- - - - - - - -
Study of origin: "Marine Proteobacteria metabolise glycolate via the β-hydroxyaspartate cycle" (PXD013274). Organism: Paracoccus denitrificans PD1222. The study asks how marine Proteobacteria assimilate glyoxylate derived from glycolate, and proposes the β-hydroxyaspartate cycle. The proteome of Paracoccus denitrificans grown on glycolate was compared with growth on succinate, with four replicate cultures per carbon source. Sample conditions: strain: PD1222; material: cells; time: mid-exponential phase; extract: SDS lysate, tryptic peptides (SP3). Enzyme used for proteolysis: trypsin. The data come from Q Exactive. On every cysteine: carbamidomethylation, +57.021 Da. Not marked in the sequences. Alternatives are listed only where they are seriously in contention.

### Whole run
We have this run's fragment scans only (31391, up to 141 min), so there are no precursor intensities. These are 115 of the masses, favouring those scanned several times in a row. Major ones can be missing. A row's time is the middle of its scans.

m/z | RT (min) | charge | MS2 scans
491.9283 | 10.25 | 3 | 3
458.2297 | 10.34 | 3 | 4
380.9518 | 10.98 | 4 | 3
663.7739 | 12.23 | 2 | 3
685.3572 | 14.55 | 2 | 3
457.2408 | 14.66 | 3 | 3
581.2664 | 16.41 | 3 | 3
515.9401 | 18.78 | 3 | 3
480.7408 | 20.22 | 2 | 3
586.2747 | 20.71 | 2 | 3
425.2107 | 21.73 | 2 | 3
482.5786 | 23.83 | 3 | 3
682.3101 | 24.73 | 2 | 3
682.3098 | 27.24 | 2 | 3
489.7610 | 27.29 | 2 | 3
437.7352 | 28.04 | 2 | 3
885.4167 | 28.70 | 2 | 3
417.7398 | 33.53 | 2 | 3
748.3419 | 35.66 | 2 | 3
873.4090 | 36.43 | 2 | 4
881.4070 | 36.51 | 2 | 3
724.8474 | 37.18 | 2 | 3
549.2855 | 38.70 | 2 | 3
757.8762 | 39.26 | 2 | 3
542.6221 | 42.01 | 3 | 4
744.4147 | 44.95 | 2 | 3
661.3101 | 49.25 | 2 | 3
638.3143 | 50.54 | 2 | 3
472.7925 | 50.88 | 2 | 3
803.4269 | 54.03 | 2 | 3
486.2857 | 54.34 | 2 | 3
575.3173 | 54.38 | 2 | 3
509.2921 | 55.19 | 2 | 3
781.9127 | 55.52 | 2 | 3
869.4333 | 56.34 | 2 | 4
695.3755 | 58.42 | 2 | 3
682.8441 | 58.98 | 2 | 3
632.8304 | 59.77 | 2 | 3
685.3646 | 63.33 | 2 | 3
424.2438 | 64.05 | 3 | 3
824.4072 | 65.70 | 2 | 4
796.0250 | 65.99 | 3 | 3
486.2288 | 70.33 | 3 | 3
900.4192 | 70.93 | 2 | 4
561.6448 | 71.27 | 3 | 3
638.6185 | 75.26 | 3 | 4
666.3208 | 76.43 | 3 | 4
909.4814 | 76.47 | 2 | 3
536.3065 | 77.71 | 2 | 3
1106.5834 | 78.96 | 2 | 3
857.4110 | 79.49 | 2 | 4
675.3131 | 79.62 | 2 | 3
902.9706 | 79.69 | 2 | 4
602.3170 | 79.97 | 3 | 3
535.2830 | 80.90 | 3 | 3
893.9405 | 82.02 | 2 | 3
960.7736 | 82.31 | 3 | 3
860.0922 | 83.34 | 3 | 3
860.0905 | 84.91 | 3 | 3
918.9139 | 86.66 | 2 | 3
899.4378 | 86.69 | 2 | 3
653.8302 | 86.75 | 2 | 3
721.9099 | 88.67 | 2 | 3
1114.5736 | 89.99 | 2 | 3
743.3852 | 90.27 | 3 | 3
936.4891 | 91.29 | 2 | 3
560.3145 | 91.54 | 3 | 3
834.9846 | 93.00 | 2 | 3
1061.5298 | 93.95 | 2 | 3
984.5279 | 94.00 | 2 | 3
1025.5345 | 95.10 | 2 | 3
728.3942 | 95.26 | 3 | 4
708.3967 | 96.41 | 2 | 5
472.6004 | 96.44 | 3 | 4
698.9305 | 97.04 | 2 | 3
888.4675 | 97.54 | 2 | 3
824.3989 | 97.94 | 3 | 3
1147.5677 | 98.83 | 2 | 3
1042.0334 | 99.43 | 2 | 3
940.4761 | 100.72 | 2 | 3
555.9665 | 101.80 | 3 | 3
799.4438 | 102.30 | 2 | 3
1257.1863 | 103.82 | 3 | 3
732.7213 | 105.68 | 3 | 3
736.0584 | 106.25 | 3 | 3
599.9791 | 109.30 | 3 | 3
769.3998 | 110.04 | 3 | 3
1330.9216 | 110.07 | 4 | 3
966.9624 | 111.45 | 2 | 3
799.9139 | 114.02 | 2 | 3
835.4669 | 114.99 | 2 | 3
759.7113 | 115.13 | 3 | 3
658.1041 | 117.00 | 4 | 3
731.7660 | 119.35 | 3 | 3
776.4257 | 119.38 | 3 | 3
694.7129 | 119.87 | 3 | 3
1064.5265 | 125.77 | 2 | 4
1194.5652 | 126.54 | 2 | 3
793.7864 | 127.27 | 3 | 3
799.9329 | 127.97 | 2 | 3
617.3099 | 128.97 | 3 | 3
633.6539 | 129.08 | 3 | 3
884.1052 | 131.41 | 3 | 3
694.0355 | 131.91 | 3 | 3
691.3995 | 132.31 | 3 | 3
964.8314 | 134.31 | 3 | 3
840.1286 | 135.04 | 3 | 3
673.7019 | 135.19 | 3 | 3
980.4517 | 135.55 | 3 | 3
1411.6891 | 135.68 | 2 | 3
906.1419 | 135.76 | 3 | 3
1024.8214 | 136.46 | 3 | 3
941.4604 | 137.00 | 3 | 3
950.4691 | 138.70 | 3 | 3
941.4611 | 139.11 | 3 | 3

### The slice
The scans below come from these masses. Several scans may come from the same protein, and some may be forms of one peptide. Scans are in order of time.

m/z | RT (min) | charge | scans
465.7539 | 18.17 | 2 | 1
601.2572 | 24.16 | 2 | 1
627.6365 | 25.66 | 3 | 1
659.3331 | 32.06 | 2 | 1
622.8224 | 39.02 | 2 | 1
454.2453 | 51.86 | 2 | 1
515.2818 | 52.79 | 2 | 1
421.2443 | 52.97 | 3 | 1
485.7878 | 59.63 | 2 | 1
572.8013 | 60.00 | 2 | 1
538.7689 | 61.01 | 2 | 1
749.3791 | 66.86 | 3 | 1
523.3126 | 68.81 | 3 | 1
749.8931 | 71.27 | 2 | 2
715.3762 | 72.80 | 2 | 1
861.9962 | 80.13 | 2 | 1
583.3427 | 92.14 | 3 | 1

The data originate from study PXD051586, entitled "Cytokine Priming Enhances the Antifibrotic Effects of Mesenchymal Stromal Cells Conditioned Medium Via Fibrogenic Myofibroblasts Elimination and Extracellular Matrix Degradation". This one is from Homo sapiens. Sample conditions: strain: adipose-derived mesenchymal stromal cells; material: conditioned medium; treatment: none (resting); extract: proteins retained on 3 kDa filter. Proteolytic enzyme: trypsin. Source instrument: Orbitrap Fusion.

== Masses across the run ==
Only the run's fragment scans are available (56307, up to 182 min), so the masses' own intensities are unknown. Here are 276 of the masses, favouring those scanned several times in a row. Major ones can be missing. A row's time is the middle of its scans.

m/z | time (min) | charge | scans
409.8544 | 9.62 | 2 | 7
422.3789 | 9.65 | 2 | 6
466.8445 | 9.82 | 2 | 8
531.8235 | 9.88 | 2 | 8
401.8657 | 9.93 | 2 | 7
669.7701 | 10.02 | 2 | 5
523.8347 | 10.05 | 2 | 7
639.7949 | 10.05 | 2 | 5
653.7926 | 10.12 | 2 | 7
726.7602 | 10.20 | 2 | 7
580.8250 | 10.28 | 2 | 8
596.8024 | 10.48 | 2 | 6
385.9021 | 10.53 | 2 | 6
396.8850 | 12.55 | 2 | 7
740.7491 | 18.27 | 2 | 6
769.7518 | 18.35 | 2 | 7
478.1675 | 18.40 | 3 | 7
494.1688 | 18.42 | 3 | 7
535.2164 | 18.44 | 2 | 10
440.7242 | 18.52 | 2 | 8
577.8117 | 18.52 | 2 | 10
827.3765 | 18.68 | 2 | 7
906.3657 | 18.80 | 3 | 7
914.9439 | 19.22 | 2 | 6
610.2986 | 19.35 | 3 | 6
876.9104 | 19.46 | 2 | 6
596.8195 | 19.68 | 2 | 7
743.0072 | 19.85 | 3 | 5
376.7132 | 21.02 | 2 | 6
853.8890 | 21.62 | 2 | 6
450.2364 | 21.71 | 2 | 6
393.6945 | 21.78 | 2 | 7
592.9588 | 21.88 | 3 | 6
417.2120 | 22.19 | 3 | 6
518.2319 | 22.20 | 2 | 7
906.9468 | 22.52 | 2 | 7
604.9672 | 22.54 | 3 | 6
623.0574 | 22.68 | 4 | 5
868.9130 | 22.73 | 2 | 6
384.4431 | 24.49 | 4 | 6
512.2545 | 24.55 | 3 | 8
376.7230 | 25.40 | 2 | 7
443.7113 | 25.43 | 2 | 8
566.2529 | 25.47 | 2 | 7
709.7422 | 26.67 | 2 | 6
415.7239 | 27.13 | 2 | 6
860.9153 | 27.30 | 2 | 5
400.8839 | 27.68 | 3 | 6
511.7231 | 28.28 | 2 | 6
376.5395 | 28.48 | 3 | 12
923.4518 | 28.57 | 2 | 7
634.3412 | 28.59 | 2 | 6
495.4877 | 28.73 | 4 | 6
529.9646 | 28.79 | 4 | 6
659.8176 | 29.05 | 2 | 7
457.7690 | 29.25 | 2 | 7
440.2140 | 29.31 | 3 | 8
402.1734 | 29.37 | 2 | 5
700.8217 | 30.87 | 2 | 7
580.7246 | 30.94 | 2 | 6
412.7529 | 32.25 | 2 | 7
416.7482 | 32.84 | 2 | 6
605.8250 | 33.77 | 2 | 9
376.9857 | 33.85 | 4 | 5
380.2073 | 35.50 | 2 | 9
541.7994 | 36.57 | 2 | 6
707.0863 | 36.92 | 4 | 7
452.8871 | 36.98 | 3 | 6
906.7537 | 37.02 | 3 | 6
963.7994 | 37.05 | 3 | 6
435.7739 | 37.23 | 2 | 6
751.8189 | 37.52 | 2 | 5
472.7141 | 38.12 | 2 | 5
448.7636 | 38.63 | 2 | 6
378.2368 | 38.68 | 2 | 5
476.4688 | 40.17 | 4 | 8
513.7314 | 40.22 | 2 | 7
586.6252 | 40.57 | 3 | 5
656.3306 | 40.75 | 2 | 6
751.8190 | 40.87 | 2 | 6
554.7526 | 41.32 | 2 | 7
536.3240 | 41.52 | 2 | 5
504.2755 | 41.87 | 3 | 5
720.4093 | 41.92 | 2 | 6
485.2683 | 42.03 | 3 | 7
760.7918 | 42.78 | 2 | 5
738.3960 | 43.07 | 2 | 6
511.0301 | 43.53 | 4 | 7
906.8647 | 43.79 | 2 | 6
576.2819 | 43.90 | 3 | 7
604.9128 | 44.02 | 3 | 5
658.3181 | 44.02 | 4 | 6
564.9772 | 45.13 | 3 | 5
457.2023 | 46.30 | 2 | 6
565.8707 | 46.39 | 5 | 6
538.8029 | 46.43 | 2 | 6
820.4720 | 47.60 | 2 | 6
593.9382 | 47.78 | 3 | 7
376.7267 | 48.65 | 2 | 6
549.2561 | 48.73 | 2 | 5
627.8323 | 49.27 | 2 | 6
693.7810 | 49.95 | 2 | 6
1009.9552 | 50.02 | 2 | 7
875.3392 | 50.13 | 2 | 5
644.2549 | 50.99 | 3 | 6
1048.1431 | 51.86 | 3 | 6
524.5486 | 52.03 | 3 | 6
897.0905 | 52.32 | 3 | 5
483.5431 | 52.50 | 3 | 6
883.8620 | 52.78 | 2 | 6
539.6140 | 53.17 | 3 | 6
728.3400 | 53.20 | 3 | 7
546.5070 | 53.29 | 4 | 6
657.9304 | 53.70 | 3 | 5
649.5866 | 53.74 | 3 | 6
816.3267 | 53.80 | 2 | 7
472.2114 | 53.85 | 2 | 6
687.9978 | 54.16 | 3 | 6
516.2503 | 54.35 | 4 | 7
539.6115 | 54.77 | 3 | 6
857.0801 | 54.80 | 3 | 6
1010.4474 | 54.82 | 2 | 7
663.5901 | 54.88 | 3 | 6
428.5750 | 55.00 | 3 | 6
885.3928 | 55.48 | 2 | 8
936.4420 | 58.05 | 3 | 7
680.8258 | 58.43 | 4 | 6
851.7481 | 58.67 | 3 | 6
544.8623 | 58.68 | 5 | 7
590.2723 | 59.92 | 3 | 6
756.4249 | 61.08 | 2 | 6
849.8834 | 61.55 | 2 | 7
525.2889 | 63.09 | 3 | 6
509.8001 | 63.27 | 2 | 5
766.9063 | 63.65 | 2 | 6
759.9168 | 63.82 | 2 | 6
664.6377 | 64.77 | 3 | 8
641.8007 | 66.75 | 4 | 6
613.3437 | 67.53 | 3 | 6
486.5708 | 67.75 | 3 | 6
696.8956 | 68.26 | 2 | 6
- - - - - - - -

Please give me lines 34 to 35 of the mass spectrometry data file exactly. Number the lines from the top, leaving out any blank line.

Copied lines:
803.4269 | 54.03 | 2 | 3
486.2857 | 54.34 | 2 | 3